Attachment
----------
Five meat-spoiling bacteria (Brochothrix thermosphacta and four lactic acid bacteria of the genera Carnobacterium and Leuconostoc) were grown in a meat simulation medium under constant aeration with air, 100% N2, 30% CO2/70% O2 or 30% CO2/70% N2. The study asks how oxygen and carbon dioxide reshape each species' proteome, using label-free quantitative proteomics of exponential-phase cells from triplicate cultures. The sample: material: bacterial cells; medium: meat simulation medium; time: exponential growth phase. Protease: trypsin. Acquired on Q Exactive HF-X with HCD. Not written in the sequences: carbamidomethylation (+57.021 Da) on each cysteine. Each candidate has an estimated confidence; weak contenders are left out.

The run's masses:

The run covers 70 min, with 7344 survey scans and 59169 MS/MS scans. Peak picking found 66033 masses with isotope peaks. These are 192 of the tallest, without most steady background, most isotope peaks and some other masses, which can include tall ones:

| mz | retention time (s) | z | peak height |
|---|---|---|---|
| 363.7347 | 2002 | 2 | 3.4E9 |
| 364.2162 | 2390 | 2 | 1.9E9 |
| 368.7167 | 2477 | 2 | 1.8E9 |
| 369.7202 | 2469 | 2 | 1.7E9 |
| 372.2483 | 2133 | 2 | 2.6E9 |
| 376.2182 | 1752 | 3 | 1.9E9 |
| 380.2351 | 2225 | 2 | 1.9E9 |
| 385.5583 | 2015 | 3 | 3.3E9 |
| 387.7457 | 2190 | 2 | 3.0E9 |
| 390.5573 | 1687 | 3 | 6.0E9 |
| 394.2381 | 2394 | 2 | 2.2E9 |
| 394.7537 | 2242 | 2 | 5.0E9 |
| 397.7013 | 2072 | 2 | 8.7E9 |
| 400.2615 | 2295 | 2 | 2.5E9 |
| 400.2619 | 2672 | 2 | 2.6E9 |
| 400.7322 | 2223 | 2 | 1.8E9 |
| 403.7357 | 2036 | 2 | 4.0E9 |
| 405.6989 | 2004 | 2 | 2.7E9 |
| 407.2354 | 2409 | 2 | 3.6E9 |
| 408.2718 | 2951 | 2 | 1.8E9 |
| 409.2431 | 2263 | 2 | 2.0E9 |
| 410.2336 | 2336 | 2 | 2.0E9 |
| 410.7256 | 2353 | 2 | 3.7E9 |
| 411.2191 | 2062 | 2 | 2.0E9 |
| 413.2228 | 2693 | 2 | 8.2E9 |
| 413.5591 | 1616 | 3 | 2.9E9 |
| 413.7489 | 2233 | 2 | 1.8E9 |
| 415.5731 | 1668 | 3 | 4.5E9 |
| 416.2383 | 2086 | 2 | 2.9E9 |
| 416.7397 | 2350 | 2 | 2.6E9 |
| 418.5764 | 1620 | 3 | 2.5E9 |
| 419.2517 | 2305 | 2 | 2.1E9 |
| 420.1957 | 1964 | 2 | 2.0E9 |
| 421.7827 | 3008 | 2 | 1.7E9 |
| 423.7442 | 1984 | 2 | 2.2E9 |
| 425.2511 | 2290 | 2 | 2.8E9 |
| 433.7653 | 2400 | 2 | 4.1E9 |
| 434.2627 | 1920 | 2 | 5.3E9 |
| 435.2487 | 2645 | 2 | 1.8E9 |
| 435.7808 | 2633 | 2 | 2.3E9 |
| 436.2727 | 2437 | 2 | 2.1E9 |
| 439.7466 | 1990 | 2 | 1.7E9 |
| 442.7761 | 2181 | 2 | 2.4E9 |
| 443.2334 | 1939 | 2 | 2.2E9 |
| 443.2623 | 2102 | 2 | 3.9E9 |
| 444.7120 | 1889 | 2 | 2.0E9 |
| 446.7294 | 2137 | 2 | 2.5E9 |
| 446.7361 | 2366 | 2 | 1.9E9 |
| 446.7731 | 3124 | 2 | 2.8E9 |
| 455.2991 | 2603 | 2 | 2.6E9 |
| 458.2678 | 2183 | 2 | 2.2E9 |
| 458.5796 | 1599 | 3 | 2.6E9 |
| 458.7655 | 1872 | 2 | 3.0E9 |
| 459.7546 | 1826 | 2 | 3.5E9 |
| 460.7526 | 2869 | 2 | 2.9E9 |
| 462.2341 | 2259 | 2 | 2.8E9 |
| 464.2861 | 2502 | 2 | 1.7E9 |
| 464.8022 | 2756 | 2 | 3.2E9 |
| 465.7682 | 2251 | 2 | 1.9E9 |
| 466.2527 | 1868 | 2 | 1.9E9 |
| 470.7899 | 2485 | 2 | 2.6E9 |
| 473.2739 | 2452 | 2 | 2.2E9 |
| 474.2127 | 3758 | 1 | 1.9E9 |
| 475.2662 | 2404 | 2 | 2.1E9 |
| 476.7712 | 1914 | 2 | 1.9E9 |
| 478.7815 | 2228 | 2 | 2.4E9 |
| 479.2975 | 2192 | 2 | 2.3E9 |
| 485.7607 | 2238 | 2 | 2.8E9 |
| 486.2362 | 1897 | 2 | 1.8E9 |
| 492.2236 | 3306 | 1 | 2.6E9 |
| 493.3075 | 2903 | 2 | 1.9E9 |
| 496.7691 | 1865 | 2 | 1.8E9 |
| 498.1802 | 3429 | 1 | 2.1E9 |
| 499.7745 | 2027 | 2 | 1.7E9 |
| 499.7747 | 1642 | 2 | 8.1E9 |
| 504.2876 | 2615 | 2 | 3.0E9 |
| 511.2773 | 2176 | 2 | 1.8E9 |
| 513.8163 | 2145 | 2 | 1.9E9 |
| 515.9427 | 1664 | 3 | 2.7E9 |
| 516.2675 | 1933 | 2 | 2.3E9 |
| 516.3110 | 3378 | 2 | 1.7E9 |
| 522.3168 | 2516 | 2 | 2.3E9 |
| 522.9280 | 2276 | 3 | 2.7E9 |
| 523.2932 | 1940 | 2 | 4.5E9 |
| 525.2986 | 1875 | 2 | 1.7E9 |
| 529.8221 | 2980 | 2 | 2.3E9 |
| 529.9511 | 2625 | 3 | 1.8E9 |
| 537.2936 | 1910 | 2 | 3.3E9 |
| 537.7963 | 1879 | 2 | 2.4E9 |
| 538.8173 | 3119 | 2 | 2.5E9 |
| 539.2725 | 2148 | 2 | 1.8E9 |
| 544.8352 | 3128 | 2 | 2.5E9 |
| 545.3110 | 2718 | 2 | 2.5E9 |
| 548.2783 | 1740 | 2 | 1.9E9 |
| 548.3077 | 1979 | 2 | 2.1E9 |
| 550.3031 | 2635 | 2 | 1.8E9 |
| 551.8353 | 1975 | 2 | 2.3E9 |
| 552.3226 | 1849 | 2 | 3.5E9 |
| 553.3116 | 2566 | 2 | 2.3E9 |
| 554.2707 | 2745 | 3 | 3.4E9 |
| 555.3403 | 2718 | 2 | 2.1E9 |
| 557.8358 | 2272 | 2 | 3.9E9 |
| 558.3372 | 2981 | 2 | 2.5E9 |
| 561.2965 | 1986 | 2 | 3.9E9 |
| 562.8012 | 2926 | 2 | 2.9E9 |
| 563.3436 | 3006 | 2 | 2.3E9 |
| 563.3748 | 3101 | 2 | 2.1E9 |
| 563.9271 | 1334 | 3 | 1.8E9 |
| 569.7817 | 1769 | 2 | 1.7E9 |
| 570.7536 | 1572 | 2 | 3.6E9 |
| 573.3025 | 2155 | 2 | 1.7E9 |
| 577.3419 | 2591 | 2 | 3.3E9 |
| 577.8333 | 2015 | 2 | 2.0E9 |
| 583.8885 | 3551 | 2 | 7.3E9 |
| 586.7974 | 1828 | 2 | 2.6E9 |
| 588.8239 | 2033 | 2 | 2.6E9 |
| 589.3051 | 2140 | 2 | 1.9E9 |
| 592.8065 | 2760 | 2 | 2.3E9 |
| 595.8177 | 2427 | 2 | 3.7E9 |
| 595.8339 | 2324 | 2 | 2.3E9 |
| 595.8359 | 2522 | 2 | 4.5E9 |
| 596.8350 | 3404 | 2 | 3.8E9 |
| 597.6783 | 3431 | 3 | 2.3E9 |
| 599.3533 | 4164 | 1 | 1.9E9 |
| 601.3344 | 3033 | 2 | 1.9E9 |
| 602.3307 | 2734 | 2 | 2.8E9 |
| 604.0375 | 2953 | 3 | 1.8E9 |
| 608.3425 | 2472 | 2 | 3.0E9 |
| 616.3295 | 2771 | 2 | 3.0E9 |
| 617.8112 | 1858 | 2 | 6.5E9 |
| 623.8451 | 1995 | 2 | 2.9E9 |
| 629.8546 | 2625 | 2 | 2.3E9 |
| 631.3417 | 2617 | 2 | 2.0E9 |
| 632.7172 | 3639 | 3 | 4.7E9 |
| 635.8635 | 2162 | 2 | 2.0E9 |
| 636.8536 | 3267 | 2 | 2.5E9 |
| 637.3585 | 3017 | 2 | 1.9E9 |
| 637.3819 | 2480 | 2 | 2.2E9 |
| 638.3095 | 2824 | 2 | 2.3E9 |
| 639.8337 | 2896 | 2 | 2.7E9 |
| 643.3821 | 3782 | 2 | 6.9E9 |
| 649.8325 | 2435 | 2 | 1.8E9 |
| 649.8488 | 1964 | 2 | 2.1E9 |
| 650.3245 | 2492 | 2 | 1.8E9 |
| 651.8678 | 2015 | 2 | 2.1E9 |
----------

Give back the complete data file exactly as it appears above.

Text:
Five meat-spoiling bacteria (Brochothrix thermosphacta and four lactic acid bacteria of the genera Carnobacterium and Leuconostoc) were grown in a meat simulation medium under constant aeration with air, 100% N2, 30% CO2/70% O2 or 30% CO2/70% N2. The study asks how oxygen and carbon dioxide reshape each species' proteome, using label-free quantitative proteomics of exponential-phase cells from triplicate cultures. The sample: material: bacterial cells; medium: meat simulation medium; time: exponential growth phase. Protease: trypsin. Acquired on Q Exactive HF-X with HCD. Not written in the sequences: carbamidomethylation (+57.021 Da) on each cysteine. Each candidate has an estimated confidence; weak contenders are left out.

The run's masses:

The run covers 70 min, with 7344 survey scans and 59169 MS/MS scans. Peak picking found 66033 masses with isotope peaks. These are 192 of the tallest, without most steady background, most isotope peaks and some other masses, which can include tall ones:

| mz | retention time (s) | z | peak height |
|---|---|---|---|
| 363.7347 | 2002 | 2 | 3.4E9 |
| 364.2162 | 2390 | 2 | 1.9E9 |
| 368.7167 | 2477 | 2 | 1.8E9 |
| 369.7202 | 2469 | 2 | 1.7E9 |
| 372.2483 | 2133 | 2 | 2.6E9 |
| 376.2182 | 1752 | 3 | 1.9E9 |
| 380.2351 | 2225 | 2 | 1.9E9 |
| 385.5583 | 2015 | 3 | 3.3E9 |
| 387.7457 | 2190 | 2 | 3.0E9 |
| 390.5573 | 1687 | 3 | 6.0E9 |
| 394.2381 | 2394 | 2 | 2.2E9 |
| 394.7537 | 2242 | 2 | 5.0E9 |
| 397.7013 | 2072 | 2 | 8.7E9 |
| 400.2615 | 2295 | 2 | 2.5E9 |
| 400.2619 | 2672 | 2 | 2.6E9 |
| 400.7322 | 2223 | 2 | 1.8E9 |
| 403.7357 | 2036 | 2 | 4.0E9 |
| 405.6989 | 2004 | 2 | 2.7E9 |
| 407.2354 | 2409 | 2 | 3.6E9 |
| 408.2718 | 2951 | 2 | 1.8E9 |
| 409.2431 | 2263 | 2 | 2.0E9 |
| 410.2336 | 2336 | 2 | 2.0E9 |
| 410.7256 | 2353 | 2 | 3.7E9 |
| 411.2191 | 2062 | 2 | 2.0E9 |
| 413.2228 | 2693 | 2 | 8.2E9 |
| 413.5591 | 1616 | 3 | 2.9E9 |
| 413.7489 | 2233 | 2 | 1.8E9 |
| 415.5731 | 1668 | 3 | 4.5E9 |
| 416.2383 | 2086 | 2 | 2.9E9 |
| 416.7397 | 2350 | 2 | 2.6E9 |
| 418.5764 | 1620 | 3 | 2.5E9 |
| 419.2517 | 2305 | 2 | 2.1E9 |
| 420.1957 | 1964 | 2 | 2.0E9 |
| 421.7827 | 3008 | 2 | 1.7E9 |
| 423.7442 | 1984 | 2 | 2.2E9 |
| 425.2511 | 2290 | 2 | 2.8E9 |
| 433.7653 | 2400 | 2 | 4.1E9 |
| 434.2627 | 1920 | 2 | 5.3E9 |
| 435.2487 | 2645 | 2 | 1.8E9 |
| 435.7808 | 2633 | 2 | 2.3E9 |
| 436.2727 | 2437 | 2 | 2.1E9 |
| 439.7466 | 1990 | 2 | 1.7E9 |
| 442.7761 | 2181 | 2 | 2.4E9 |
| 443.2334 | 1939 | 2 | 2.2E9 |
| 443.2623 | 2102 | 2 | 3.9E9 |
| 444.7120 | 1889 | 2 | 2.0E9 |
| 446.7294 | 2137 | 2 | 2.5E9 |
| 446.7361 | 2366 | 2 | 1.9E9 |
| 446.7731 | 3124 | 2 | 2.8E9 |
| 455.2991 | 2603 | 2 | 2.6E9 |
| 458.2678 | 2183 | 2 | 2.2E9 |
| 458.5796 | 1599 | 3 | 2.6E9 |
| 458.7655 | 1872 | 2 | 3.0E9 |
| 459.7546 | 1826 | 2 | 3.5E9 |
| 460.7526 | 2869 | 2 | 2.9E9 |
| 462.2341 | 2259 | 2 | 2.8E9 |
| 464.2861 | 2502 | 2 | 1.7E9 |
| 464.8022 | 2756 | 2 | 3.2E9 |
| 465.7682 | 2251 | 2 | 1.9E9 |
| 466.2527 | 1868 | 2 | 1.9E9 |
| 470.7899 | 2485 | 2 | 2.6E9 |
| 473.2739 | 2452 | 2 | 2.2E9 |
| 474.2127 | 3758 | 1 | 1.9E9 |
| 475.2662 | 2404 | 2 | 2.1E9 |
| 476.7712 | 1914 | 2 | 1.9E9 |
| 478.7815 | 2228 | 2 | 2.4E9 |
| 479.2975 | 2192 | 2 | 2.3E9 |
| 485.7607 | 2238 | 2 | 2.8E9 |
| 486.2362 | 1897 | 2 | 1.8E9 |
| 492.2236 | 3306 | 1 | 2.6E9 |
| 493.3075 | 2903 | 2 | 1.9E9 |
| 496.7691 | 1865 | 2 | 1.8E9 |
| 498.1802 | 3429 | 1 | 2.1E9 |
| 499.7745 | 2027 | 2 | 1.7E9 |
| 499.7747 | 1642 | 2 | 8.1E9 |
| 504.2876 | 2615 | 2 | 3.0E9 |
| 511.2773 | 2176 | 2 | 1.8E9 |
| 513.8163 | 2145 | 2 | 1.9E9 |
| 515.9427 | 1664 | 3 | 2.7E9 |
| 516.2675 | 1933 | 2 | 2.3E9 |
| 516.3110 | 3378 | 2 | 1.7E9 |
| 522.3168 | 2516 | 2 | 2.3E9 |
| 522.9280 | 2276 | 3 | 2.7E9 |
| 523.2932 | 1940 | 2 | 4.5E9 |
| 525.2986 | 1875 | 2 | 1.7E9 |
| 529.8221 | 2980 | 2 | 2.3E9 |
| 529.9511 | 2625 | 3 | 1.8E9 |
| 537.2936 | 1910 | 2 | 3.3E9 |
| 537.7963 | 1879 | 2 | 2.4E9 |
| 538.8173 | 3119 | 2 | 2.5E9 |
| 539.2725 | 2148 | 2 | 1.8E9 |
| 544.8352 | 3128 | 2 | 2.5E9 |
| 545.3110 | 2718 | 2 | 2.5E9 |
| 548.2783 | 1740 | 2 | 1.9E9 |
| 548.3077 | 1979 | 2 | 2.1E9 |
| 550.3031 | 2635 | 2 | 1.8E9 |
| 551.8353 | 1975 | 2 | 2.3E9 |
| 552.3226 | 1849 | 2 | 3.5E9 |
| 553.3116 | 2566 | 2 | 2.3E9 |
| 554.2707 | 2745 | 3 | 3.4E9 |
| 555.3403 | 2718 | 2 | 2.1E9 |
| 557.8358 | 2272 | 2 | 3.9E9 |
| 558.3372 | 2981 | 2 | 2.5E9 |
| 561.2965 | 1986 | 2 | 3.9E9 |
| 562.8012 | 2926 | 2 | 2.9E9 |
| 563.3436 | 3006 | 2 | 2.3E9 |
| 563.3748 | 3101 | 2 | 2.1E9 |
| 563.9271 | 1334 | 3 | 1.8E9 |
| 569.7817 | 1769 | 2 | 1.7E9 |
| 570.7536 | 1572 | 2 | 3.6E9 |
| 573.3025 | 2155 | 2 | 1.7E9 |
| 577.3419 | 2591 | 2 | 3.3E9 |
| 577.8333 | 2015 | 2 | 2.0E9 |
| 583.8885 | 3551 | 2 | 7.3E9 |
| 586.7974 | 1828 | 2 | 2.6E9 |
| 588.8239 | 2033 | 2 | 2.6E9 |
| 589.3051 | 2140 | 2 | 1.9E9 |
| 592.8065 | 2760 | 2 | 2.3E9 |
| 595.8177 | 2427 | 2 | 3.7E9 |
| 595.8339 | 2324 | 2 | 2.3E9 |
| 595.8359 | 2522 | 2 | 4.5E9 |
| 596.8350 | 3404 | 2 | 3.8E9 |
| 597.6783 | 3431 | 3 | 2.3E9 |
| 599.3533 | 4164 | 1 | 1.9E9 |
| 601.3344 | 3033 | 2 | 1.9E9 |
| 602.3307 | 2734 | 2 | 2.8E9 |
| 604.0375 | 2953 | 3 | 1.8E9 |
| 608.3425 | 2472 | 2 | 3.0E9 |
| 616.3295 | 2771 | 2 | 3.0E9 |
| 617.8112 | 1858 | 2 | 6.5E9 |
| 623.8451 | 1995 | 2 | 2.9E9 |
| 629.8546 | 2625 | 2 | 2.3E9 |
| 631.3417 | 2617 | 2 | 2.0E9 |
| 632.7172 | 3639 | 3 | 4.7E9 |
| 635.8635 | 2162 | 2 | 2.0E9 |
| 636.8536 | 3267 | 2 | 2.5E9 |
| 637.3585 | 3017 | 2 | 1.9E9 |
| 637.3819 | 2480 | 2 | 2.2E9 |
| 638.3095 | 2824 | 2 | 2.3E9 |
| 639.8337 | 2896 | 2 | 2.7E9 |
| 643.3821 | 3782 | 2 | 6.9E9 |
| 649.8325 | 2435 | 2 | 1.8E9 |
| 649.8488 | 1964 | 2 | 2.1E9 |
| 650.3245 | 2492 | 2 | 1.8E9 |
| 651.8678 | 2015 | 2 | 2.1E9 |